Where kitchen space is at a premium, could a single-wall layout be your solution?
Single-wall kitchens have the smallest possible footprint and, as the name suggests, incorporate all furniture and appliances in a single line. Fewer cabinets mean this kitchen layout should cost you less than others. And with a well-planned design — and in small rather than large kitchens, where work zones could become too spread out — fewer cabinets also make for an efficient workflow, with everything within easy reach. Here’s how to make a single-wall kitchen work for you.
Single Wall 1: Fine House Studio, original photo on Houzz
1. Embrace a sociable layout. While its small footprint may at first seem to be a drawback, the single-wall kitchen encroaches less on an adjoining living area compared with other layouts, freeing up more space for you outside the kitchen. The layout in the picture, typical for a single-wall kitchen, complements contemporary open-plan living.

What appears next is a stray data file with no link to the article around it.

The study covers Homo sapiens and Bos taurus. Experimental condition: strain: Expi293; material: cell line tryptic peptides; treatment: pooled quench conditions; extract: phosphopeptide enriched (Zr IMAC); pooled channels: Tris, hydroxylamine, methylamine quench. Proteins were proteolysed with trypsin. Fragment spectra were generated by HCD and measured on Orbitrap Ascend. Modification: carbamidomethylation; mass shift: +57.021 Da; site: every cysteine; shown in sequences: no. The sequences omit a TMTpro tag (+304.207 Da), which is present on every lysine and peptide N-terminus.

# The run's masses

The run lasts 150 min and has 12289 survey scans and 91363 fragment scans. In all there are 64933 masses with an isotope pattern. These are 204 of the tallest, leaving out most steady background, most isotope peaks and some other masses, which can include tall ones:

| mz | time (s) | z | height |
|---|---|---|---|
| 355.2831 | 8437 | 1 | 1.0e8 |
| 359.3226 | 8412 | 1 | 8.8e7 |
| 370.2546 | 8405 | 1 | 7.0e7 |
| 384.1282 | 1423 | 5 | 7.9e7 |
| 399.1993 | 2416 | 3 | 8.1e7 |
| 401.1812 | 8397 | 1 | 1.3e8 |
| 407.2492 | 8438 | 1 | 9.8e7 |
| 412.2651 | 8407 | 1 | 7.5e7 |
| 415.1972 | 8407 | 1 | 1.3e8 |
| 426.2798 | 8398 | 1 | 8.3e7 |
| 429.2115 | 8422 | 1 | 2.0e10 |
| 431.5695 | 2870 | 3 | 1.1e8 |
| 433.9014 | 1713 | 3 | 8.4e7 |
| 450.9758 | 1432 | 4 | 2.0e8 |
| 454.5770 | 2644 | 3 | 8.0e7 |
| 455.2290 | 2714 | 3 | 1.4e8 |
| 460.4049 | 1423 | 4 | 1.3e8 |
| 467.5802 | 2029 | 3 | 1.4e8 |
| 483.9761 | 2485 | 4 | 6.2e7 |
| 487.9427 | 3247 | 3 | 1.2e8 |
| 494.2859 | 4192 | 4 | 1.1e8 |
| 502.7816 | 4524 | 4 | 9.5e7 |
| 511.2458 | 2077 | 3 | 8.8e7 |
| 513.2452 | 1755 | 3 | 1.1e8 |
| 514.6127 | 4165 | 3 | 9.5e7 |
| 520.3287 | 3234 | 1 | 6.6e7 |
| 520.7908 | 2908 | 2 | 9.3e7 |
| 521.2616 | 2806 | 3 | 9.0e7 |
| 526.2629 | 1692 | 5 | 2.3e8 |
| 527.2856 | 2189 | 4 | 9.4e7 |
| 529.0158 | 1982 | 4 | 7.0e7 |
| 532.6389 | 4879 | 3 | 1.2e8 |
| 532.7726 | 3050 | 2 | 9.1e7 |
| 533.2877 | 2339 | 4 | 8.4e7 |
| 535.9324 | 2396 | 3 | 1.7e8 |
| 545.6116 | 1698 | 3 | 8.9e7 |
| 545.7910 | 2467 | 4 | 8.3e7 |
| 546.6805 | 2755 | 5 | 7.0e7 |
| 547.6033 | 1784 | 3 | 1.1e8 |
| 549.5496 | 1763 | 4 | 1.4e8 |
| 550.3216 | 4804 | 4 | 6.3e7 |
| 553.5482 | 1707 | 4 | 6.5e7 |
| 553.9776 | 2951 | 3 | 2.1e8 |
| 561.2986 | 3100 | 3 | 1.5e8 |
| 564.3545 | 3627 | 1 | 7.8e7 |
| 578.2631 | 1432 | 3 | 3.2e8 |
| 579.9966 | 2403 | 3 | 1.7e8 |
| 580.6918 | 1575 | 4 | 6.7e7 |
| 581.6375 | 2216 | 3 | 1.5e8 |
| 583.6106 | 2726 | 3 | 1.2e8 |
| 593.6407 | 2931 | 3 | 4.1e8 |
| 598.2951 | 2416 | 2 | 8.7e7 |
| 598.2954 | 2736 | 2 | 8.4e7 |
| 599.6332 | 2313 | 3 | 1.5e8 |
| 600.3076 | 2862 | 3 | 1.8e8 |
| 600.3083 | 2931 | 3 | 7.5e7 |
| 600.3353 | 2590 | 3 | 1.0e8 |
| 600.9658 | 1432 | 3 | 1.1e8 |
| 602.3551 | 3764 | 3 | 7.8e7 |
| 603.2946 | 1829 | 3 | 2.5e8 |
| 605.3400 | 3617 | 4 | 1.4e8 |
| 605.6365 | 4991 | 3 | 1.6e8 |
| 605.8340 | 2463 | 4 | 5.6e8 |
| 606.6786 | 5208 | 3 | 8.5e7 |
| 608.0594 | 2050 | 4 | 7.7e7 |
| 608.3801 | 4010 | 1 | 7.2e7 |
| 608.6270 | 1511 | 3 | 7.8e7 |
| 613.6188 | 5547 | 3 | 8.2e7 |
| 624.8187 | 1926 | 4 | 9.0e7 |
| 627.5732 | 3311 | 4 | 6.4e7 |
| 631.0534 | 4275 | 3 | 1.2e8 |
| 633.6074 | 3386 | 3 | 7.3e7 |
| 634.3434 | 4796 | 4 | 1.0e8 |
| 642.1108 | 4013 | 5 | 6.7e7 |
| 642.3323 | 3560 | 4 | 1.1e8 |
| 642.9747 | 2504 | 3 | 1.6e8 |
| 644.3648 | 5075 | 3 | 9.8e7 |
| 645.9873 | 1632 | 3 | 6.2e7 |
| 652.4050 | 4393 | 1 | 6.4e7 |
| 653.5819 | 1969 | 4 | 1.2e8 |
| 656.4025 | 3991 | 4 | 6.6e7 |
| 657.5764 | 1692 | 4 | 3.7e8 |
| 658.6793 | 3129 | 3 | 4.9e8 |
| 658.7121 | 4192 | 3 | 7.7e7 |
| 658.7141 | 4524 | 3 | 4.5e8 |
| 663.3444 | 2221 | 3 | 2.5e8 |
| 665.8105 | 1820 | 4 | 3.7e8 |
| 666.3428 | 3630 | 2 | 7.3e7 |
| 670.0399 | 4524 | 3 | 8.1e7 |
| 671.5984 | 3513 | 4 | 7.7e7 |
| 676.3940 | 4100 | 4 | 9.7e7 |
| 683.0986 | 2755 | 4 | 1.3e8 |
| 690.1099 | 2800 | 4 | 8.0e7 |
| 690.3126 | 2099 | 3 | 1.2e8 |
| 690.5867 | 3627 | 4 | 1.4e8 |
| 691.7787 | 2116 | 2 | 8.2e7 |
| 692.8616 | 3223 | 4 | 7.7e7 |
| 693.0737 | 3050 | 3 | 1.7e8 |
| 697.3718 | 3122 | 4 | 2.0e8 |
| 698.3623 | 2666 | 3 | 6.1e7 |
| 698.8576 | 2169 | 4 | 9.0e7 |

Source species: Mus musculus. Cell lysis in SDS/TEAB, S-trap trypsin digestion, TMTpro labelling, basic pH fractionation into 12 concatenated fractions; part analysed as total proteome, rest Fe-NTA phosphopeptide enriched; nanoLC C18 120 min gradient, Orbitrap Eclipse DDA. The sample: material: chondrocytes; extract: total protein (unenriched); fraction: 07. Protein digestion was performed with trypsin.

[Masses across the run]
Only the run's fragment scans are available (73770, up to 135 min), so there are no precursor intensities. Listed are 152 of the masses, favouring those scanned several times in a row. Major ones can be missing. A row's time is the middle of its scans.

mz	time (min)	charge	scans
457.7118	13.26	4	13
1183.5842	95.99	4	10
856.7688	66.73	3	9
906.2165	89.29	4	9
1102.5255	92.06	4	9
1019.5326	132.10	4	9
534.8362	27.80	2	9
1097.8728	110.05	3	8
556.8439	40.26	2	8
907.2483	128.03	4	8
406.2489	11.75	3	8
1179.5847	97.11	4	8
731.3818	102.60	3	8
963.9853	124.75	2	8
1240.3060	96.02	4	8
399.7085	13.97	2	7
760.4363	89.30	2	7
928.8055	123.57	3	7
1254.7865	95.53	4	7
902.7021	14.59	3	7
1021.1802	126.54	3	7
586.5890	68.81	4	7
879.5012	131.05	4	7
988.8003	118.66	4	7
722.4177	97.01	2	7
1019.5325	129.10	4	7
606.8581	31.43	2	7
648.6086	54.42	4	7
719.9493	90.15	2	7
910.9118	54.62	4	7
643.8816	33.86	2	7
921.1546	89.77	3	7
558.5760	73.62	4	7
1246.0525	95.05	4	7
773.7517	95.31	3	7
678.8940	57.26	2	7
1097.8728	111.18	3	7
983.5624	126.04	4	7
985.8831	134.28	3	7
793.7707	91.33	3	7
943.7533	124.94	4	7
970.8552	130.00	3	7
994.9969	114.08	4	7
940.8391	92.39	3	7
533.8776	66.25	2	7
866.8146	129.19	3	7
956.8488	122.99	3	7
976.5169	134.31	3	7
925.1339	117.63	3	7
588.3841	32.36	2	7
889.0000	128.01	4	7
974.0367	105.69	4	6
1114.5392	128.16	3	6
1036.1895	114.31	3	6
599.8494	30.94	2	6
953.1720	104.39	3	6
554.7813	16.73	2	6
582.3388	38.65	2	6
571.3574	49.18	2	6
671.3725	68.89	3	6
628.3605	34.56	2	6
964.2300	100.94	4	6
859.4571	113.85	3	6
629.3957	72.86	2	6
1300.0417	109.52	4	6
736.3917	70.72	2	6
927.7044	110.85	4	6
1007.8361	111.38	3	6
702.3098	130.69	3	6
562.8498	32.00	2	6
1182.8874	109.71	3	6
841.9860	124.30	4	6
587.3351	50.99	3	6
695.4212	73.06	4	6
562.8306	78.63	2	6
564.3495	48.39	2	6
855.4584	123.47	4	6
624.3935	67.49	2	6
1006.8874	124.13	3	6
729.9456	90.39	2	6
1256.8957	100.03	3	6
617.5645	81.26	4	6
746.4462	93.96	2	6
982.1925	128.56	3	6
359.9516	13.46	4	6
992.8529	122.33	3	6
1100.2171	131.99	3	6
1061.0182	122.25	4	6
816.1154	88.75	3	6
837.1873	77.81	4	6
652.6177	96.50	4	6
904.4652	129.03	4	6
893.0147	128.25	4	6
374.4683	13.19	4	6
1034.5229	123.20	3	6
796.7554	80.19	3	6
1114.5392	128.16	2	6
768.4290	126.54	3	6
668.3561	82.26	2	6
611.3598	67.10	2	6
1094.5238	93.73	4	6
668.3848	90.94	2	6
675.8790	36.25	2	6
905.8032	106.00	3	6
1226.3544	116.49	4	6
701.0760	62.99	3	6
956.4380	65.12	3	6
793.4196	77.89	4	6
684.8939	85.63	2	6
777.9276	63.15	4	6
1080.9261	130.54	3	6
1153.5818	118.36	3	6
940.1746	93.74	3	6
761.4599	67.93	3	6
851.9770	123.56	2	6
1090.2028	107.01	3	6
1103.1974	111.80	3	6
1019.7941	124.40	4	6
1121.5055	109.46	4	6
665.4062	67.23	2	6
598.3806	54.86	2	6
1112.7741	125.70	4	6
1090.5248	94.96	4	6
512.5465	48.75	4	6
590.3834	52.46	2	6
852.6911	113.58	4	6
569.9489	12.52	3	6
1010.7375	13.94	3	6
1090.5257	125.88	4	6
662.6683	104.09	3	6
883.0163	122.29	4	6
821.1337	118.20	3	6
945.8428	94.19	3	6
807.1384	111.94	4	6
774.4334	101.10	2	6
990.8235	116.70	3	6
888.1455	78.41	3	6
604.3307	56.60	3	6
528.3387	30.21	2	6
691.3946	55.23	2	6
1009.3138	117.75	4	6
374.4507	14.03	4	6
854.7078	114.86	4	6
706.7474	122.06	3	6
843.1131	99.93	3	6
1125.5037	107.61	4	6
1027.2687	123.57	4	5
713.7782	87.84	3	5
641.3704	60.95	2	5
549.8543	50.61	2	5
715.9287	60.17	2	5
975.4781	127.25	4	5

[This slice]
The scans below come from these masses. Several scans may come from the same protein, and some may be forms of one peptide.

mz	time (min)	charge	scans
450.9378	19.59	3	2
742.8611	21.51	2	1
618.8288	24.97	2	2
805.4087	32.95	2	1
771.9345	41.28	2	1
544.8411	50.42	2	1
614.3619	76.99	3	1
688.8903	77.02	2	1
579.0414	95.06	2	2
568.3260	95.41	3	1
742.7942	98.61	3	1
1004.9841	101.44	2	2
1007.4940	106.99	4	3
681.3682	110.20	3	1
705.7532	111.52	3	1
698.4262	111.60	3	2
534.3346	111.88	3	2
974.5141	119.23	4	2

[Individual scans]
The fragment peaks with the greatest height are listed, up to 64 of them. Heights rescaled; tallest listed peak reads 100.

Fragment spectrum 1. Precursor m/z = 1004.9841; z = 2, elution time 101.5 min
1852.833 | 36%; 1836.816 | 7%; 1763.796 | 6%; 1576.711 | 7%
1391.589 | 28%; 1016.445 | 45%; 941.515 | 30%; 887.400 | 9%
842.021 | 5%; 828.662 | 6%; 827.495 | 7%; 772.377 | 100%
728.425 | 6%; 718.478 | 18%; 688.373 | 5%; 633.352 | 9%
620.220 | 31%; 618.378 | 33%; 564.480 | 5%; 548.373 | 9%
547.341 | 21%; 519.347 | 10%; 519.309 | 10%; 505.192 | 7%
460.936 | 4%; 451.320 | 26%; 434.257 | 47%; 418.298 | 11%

The single-wall kitchen is generally designed so only one person can cook at a time — a limitation that makes the kitchen safe yet still convenient for others to access. It’s important to keep this aspect in mind to ensure a design that accommodates the users’ needs and lifestyle.
Single Wall 2: Nicolag Bo, original photo on Houzz
2. Plan an efficient design. With any kitchen, careful planning is important, but it’s even more so when space is limited, as it is in this layout. Typically (but not always), a single-wall kitchen includes a fridge on the far end of the kitchen run. This would have the sink next to it, with counter space on either side, and your dishwasher and storage beneath. The oven and cooktop are usually located on the far side of this. Again, there should be counter space on either side of the range to allow you to safely place food after cooking. More storage space would be provided beneath.